But he also really enjoyed math and science, was good at it, and saw it as a degree where he could "always get a job." Dan couldn't decide between that or political science, he recalled. "I looked at it in a very practical way, the way I always look at things," he said.
Bill Lipinski told his son to go for engineering, as political science classes wouldn't teach him anything that would help him run for office.
'The personal touch'
Growing up the son of a politician did teach Dan what to expect when it came to a politician's lifestyle and the commitment it took to run a campaign.
The first concrete memory Lipinski has of campaigning was going door to door with his mother during his father's bid to be a member of the Chicago City Council in 1975.
"It wasn't something that I was really excited about doing. I probably would rather have been doing other things," like playing Little League baseball, Lipinski conceded. "In a way, I thought it was interesting what he was doing; on the other hand, I didn't want to be the one campaigning" and was not overly fond of the attention.
"I understood at a young age that the spotlight was on me. Fortunately, I wasn't getting into any trouble. I knew if I did anything, people would know who I was," Lipinski said.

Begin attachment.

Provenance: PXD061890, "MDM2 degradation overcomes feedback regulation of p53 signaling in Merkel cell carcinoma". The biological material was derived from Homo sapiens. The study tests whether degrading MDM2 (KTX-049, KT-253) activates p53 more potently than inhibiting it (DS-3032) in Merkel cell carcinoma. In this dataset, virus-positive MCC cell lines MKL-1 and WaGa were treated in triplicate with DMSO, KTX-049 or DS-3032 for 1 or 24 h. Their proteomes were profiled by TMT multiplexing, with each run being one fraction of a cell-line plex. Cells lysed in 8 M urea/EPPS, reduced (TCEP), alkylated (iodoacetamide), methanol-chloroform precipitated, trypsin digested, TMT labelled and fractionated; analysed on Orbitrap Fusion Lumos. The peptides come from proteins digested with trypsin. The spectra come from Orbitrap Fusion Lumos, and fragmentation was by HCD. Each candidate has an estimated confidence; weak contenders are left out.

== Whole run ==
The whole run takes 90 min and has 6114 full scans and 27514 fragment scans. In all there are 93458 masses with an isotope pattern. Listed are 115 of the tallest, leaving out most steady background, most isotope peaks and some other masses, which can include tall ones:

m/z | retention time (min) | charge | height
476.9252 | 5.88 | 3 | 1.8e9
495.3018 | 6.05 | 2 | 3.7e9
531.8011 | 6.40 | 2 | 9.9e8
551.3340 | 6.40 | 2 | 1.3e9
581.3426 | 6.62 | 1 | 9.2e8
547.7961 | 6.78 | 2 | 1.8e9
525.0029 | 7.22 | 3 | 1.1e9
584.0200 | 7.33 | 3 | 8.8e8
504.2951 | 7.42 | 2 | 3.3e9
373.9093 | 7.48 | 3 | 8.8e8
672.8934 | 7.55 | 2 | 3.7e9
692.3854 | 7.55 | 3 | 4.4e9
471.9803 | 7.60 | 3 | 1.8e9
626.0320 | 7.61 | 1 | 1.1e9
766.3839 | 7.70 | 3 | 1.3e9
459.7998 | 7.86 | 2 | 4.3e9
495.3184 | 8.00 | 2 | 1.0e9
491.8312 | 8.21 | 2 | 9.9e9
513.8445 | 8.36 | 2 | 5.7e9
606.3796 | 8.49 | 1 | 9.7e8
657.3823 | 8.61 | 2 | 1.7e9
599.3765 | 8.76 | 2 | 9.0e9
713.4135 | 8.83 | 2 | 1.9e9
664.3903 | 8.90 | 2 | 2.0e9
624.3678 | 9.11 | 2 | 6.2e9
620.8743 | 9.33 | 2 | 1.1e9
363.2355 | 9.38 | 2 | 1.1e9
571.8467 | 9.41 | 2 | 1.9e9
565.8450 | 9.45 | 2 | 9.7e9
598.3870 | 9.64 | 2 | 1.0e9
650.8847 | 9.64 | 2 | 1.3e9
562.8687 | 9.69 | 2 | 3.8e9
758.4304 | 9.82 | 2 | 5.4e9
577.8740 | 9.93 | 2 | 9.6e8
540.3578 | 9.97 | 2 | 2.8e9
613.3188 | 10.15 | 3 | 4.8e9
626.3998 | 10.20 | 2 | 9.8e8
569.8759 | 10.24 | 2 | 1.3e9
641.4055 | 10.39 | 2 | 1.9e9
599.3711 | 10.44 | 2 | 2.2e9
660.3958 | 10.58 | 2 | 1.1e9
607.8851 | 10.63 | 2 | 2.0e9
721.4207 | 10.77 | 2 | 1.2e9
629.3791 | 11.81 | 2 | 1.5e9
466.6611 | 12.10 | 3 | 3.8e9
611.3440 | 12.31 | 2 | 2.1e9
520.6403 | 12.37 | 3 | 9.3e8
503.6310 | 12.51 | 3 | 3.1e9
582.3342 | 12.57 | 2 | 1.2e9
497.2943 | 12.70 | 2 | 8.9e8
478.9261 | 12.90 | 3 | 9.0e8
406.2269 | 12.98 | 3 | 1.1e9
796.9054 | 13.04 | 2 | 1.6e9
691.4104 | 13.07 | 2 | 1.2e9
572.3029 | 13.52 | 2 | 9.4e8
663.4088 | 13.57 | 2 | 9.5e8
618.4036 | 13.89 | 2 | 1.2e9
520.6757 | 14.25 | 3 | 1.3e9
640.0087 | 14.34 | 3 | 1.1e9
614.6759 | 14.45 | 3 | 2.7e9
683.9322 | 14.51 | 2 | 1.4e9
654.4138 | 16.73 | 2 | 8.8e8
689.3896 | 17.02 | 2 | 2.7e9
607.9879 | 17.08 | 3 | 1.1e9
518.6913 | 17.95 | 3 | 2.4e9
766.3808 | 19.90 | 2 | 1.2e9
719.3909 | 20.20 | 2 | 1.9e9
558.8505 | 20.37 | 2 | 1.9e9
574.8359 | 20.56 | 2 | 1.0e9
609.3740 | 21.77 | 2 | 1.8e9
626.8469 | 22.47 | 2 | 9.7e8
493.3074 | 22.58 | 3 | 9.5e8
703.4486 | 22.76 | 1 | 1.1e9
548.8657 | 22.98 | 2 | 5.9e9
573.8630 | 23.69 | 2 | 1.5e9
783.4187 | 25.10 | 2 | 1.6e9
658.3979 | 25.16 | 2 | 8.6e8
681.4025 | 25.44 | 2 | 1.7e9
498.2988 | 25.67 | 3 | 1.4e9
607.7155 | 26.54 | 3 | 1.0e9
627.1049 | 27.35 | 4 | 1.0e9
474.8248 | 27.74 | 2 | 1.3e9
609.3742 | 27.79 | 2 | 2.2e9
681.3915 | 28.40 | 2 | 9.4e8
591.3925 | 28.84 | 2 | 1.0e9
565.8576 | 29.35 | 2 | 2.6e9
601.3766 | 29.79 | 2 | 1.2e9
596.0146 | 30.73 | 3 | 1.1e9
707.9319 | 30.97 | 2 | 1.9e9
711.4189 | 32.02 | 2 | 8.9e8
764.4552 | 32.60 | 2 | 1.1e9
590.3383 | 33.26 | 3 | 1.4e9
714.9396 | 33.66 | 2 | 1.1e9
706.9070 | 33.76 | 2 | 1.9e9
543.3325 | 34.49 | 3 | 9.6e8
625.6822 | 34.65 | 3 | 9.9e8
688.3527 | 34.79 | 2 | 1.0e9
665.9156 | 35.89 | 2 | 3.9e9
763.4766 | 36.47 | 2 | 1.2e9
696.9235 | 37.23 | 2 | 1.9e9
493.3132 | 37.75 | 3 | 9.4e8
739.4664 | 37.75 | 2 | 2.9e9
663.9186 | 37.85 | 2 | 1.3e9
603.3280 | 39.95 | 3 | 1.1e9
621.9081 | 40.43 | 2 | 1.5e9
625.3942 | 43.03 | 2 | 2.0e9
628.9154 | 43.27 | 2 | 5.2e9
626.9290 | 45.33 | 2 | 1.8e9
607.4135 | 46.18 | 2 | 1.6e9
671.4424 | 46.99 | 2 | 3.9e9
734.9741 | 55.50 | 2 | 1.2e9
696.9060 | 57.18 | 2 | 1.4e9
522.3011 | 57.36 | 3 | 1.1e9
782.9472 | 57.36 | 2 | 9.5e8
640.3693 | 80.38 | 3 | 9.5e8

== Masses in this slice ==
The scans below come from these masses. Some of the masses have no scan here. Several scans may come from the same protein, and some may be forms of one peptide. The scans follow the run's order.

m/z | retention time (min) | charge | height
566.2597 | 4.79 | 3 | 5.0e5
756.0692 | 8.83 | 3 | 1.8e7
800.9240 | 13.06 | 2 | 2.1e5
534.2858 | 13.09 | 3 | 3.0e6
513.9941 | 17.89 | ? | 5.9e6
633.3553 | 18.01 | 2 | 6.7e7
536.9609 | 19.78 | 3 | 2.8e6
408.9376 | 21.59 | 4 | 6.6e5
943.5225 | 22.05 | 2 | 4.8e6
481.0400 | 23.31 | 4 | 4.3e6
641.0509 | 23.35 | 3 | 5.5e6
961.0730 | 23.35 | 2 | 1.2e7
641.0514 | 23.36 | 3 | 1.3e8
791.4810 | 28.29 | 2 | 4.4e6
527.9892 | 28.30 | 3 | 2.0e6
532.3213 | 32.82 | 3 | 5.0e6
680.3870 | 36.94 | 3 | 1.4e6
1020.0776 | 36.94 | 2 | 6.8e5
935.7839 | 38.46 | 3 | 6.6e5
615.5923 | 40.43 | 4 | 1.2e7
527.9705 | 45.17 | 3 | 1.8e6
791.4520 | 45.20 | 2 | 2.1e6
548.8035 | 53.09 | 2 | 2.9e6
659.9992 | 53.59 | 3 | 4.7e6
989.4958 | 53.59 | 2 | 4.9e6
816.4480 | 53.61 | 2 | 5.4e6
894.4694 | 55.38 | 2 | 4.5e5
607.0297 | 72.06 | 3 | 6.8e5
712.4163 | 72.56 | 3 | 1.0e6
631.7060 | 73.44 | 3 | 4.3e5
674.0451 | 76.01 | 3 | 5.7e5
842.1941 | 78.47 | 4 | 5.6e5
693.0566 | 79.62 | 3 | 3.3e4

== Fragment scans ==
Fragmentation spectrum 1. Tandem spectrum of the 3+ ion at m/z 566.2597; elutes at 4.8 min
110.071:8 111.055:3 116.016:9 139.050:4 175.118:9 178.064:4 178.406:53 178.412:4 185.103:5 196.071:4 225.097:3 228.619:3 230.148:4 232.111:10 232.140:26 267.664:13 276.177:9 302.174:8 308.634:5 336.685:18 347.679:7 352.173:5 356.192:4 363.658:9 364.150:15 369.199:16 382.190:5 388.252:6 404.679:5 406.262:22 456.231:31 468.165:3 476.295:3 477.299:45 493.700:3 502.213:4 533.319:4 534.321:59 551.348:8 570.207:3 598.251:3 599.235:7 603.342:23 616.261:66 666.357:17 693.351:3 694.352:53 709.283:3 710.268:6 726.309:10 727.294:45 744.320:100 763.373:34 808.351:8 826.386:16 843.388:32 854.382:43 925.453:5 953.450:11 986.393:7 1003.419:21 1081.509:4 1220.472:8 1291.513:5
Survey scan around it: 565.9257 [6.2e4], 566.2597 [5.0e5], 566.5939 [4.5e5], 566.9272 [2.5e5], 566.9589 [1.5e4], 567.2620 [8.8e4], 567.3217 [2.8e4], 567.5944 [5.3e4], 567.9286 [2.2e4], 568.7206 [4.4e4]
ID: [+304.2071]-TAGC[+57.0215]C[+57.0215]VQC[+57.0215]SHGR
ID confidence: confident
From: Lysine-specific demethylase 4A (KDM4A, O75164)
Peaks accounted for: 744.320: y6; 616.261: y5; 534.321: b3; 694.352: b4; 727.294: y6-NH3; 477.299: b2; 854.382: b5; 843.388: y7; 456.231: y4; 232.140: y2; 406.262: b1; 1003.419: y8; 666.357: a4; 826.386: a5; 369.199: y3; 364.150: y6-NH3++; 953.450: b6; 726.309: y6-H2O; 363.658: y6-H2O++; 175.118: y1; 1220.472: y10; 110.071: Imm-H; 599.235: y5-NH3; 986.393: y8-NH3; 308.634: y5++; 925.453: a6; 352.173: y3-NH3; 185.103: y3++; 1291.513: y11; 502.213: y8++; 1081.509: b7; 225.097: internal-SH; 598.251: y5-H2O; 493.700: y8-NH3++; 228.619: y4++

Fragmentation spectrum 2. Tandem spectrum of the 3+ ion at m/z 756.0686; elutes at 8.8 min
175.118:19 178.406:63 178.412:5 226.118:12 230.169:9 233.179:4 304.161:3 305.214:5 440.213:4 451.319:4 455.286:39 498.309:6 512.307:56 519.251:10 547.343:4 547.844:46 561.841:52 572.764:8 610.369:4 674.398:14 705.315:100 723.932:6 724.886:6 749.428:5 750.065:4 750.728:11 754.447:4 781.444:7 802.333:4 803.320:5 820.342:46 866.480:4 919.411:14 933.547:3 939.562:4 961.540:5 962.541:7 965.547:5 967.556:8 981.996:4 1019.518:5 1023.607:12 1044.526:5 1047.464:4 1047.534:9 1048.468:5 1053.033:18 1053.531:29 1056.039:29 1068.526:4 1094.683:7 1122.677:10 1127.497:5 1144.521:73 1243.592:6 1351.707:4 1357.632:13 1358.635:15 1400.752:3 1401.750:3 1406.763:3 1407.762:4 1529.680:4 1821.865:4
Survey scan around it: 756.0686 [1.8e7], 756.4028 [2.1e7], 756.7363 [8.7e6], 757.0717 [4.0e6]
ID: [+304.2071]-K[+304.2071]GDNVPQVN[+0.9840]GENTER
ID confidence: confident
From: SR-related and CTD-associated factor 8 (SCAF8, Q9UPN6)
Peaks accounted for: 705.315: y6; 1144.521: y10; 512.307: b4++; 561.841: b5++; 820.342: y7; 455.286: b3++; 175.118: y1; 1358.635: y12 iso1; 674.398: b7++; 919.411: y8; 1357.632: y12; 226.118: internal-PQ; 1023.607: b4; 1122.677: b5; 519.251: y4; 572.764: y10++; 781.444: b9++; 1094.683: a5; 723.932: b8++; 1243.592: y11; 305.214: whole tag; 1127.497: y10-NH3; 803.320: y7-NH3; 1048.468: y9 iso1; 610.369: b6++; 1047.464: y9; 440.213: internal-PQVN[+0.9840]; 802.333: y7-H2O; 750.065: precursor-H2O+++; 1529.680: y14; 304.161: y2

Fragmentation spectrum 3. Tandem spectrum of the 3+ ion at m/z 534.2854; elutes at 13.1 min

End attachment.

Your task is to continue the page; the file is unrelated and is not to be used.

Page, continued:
But he said observing his father during the campaign and other political events taught him the importance of meeting people face to face.
"Showing up. Being there. Showing your interest, but probably the most important thing was how important the personal touch is," Lipinski said.
"It helped me once I personally got involved and ran for Congress. I had a sense of what my personal life would be like," he said -- although he did note that being an alderman in a sense came with more responsibility because the "fewer number you represent the more people are looking for you to personally to solve every problem."
Bill Lipinski paved the way for his son to step into politics by abruptly announcing his retirement in 2004, after winning the primary election and endorsing him for his old congressional seat. This meant that local Democratic leaders, rather than real voters, would choose the substitute party nominee for the general election -- a move that angered many in Chicago's political circles. But the criticism has simmered down through the years, and Dan Lipinski has been re-elected four more times.
"I thought about it and thought about where I was and looked to the future and thought, 'You know, I think that is something I would like to do'," Dan said, describing how he responded after his father asked him if he was interested in the seat. Dan Lipinski surmises that his father was expecting his son to decline.
"I always had the interest," Dan said. "And I thought, well, maybe I will go and do this. Because I still felt that I could have an impact.
"I have had a number of people who have come up to me and said, 'You know, when you first got elected, I wasn't very happy with that, but, you know, I have watched what you do, and I like what you are doing, and I support you.' That has always been something, that's been important to me," he said.
Bill Lipinski has tried to stay out of politics since his son's election, although he has done some lobbying on behalf of the Chicago Transportation Authority, Metra and the Association of American Railroads.